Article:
Great whites are torpedo-shaped with powerful tails that can propel them through the water at up to 15 miles (24 kilometers) per hour.
The same picture with the water moving on top.
A shrimp looks out from an anchor coral in Maumere Bay in Indonesia.
Anchor coral, also called hammer coral, have anchor-shaped ends to their tentacles.
Their sweeping tentacles are adapted to attack nearby corals and to protect the colony.
A colony of sea squirts forms a colorful landscape, ample hiding place for an Eastern cleaner-clingfish in the Tasman Sea off the coast of Australia.
The tiny fish, which cleans parasites from the bodies of larger fish, fights strong currents by anchoring itself with a sucker disc on its abdomen.
Baring rows of serrated teeth, a great white shark is aptly called a killing machine.
Researchers believe great whites hunt visually, sighting their prey, ramming into it, and stunning it while biting into it at the same time.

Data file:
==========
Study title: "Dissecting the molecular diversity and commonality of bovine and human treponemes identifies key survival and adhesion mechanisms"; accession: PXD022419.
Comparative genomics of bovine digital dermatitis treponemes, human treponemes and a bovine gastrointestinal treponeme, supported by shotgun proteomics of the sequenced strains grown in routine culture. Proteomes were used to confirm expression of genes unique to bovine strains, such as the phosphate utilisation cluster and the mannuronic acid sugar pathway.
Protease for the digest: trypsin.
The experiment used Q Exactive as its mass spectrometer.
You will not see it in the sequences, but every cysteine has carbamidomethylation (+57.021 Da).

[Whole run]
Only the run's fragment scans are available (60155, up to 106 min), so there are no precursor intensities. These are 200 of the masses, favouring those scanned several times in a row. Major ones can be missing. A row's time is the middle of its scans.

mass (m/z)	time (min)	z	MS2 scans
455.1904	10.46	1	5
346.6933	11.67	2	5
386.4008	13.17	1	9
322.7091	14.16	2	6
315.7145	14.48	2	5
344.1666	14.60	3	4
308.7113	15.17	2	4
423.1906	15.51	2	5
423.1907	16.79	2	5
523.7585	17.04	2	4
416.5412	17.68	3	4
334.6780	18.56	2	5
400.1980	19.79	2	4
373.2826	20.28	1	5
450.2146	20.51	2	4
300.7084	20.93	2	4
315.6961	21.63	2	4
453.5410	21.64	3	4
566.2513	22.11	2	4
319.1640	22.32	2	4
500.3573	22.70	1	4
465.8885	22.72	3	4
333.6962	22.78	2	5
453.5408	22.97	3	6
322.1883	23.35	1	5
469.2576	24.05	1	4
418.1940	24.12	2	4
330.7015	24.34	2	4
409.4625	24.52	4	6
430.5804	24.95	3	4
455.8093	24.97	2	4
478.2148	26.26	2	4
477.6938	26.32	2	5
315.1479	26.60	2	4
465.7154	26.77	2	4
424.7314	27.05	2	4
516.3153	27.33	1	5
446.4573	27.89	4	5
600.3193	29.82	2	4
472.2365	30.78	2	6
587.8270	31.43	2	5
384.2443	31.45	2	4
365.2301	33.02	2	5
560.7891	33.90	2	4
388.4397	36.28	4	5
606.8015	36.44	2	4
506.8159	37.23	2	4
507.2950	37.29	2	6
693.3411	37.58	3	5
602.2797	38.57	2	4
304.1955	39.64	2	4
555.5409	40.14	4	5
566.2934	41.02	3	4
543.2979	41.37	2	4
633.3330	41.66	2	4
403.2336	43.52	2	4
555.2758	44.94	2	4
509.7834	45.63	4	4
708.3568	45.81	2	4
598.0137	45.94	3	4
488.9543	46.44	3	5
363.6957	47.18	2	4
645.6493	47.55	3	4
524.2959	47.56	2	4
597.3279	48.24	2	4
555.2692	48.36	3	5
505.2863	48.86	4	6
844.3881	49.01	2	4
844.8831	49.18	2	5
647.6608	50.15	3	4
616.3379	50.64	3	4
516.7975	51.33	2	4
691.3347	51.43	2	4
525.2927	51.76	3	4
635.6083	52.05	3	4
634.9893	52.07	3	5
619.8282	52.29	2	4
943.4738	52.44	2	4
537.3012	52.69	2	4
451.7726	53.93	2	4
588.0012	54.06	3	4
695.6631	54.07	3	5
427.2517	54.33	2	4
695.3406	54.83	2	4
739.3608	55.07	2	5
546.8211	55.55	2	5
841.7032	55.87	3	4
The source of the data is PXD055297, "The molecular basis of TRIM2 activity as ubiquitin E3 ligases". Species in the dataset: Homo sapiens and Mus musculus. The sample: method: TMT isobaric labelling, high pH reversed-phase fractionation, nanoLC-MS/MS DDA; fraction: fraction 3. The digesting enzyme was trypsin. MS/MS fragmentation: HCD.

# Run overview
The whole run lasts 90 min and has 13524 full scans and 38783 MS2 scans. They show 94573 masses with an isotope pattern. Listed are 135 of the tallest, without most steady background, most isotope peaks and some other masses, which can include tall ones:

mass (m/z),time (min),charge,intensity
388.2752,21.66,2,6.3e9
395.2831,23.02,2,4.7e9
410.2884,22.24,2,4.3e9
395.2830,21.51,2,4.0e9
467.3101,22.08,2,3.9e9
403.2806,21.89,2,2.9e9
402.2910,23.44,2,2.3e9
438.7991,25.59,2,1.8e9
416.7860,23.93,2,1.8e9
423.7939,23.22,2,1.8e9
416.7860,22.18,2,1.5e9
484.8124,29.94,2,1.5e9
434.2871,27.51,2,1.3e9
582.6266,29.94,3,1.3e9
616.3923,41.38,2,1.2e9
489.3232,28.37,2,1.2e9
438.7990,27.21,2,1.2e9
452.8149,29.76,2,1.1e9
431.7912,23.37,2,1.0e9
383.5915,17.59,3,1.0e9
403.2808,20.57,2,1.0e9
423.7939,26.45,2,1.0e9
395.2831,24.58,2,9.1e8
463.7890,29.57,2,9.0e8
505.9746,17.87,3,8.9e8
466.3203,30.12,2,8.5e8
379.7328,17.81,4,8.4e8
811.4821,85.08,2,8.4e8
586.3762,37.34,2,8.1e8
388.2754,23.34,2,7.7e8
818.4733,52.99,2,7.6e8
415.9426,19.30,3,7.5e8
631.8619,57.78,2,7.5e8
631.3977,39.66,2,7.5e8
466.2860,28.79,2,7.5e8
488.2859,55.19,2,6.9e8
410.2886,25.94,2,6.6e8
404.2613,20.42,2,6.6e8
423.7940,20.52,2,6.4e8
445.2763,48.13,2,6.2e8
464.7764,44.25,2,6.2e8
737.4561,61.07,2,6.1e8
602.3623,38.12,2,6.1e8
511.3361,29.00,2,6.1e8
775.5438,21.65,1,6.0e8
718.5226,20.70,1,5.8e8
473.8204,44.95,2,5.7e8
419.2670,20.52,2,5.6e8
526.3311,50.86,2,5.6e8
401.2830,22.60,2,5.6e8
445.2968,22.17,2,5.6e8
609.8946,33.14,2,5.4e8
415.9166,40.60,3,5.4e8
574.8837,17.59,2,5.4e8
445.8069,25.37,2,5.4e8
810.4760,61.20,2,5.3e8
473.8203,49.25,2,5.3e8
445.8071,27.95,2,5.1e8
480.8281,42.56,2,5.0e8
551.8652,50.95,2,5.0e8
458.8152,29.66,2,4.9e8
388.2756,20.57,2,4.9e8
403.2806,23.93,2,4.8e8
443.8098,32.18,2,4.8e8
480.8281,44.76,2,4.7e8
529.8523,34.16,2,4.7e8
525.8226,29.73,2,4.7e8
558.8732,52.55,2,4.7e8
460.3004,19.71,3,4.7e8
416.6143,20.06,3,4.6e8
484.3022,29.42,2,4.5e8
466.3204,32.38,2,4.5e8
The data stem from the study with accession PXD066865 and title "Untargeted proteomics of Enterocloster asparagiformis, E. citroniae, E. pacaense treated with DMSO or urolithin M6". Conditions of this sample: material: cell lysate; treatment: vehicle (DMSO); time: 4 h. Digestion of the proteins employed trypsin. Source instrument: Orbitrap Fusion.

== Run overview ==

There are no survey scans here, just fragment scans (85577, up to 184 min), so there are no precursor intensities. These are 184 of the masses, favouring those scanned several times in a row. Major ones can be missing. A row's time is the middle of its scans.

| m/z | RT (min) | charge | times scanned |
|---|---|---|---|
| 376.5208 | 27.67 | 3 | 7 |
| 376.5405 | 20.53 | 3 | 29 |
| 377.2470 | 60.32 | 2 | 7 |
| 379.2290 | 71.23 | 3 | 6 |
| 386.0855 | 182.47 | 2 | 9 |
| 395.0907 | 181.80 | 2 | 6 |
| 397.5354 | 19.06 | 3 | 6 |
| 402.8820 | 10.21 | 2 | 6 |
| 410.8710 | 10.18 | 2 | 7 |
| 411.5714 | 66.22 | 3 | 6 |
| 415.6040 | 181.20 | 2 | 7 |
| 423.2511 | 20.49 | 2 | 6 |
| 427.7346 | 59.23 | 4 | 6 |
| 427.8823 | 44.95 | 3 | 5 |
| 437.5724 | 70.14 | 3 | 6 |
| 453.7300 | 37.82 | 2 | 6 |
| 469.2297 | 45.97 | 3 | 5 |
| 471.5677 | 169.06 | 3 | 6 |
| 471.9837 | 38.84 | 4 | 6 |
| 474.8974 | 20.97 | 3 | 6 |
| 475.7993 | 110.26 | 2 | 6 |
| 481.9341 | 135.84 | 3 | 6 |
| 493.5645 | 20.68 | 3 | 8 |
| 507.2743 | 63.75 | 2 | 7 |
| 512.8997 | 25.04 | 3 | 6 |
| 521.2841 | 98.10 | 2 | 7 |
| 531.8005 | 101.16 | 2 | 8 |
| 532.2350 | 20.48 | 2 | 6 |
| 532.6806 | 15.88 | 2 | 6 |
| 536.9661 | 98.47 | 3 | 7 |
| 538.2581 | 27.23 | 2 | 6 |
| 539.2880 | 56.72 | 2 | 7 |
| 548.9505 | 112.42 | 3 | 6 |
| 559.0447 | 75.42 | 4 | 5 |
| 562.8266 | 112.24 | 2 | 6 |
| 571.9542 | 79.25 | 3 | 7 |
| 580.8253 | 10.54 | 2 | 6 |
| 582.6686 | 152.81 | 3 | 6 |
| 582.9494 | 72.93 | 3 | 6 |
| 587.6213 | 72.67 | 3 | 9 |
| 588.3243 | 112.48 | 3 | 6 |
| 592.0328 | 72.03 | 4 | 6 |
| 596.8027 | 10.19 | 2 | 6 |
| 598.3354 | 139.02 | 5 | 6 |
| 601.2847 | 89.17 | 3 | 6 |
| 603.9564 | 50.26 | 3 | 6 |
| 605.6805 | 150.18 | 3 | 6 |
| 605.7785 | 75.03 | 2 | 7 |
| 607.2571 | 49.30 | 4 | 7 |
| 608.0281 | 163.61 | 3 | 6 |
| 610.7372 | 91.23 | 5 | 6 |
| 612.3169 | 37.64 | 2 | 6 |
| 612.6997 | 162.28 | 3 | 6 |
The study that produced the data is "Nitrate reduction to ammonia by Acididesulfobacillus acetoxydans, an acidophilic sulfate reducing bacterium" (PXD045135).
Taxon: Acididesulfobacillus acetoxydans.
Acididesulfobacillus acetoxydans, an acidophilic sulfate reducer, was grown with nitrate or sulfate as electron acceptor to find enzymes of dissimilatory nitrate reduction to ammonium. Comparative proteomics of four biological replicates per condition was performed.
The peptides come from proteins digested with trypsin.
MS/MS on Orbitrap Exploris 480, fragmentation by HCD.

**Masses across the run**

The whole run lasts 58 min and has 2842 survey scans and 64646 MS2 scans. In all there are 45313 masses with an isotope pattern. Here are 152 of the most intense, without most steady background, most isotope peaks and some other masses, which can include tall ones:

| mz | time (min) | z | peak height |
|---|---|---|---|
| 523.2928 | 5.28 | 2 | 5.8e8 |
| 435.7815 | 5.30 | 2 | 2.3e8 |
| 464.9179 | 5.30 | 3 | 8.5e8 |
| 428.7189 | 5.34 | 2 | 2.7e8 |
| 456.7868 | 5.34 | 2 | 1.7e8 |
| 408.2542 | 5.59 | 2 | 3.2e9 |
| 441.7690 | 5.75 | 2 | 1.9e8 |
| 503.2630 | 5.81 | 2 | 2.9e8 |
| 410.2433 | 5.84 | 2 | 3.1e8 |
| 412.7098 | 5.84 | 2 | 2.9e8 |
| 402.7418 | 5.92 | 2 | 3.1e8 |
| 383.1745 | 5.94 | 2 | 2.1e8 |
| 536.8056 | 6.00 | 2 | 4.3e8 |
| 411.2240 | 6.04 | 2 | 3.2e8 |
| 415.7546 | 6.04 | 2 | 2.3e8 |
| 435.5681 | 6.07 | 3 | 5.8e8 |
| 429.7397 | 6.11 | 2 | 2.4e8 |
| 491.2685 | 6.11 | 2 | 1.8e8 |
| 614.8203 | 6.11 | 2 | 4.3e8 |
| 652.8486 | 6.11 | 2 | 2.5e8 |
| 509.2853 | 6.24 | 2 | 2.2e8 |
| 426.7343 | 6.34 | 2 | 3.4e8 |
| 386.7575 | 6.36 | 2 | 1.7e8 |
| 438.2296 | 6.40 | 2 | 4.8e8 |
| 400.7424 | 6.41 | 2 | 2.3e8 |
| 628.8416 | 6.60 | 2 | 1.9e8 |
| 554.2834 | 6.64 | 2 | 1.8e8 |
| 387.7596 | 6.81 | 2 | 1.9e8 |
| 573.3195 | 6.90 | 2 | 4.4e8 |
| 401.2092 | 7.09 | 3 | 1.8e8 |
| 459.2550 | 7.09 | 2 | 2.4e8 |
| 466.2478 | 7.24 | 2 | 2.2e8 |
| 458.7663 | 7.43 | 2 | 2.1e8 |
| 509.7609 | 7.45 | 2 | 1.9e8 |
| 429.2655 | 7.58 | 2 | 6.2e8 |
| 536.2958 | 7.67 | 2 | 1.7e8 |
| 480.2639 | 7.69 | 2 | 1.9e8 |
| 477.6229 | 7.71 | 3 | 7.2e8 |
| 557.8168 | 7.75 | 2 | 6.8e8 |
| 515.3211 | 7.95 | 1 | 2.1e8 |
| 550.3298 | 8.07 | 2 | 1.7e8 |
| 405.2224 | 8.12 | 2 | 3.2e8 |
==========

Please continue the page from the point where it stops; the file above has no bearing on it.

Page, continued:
Majestic in purple, a spotted cleaner shrimp in the waters off Bonaire Island in the Caribbean works hard for its customers.
This cleaner shrimp associates with a sea anemone and attracts fish from which it cleans and eats detritus such as parasites and algae.
Such a symbiotic relationship benefits both the shrimp and the fish.
In the early morning hours of September 1, 1985, oceanographer Robert Ballard and photographer
Emory Kristof found and photographed the shipwreck of the century, the R.M.S. Titanic.
Kristof and his crew used a submersible search vehicle and a towed sled with a still camera to shoot
more than 20,000 frames, including this one of the ocean liner's starboard propeller.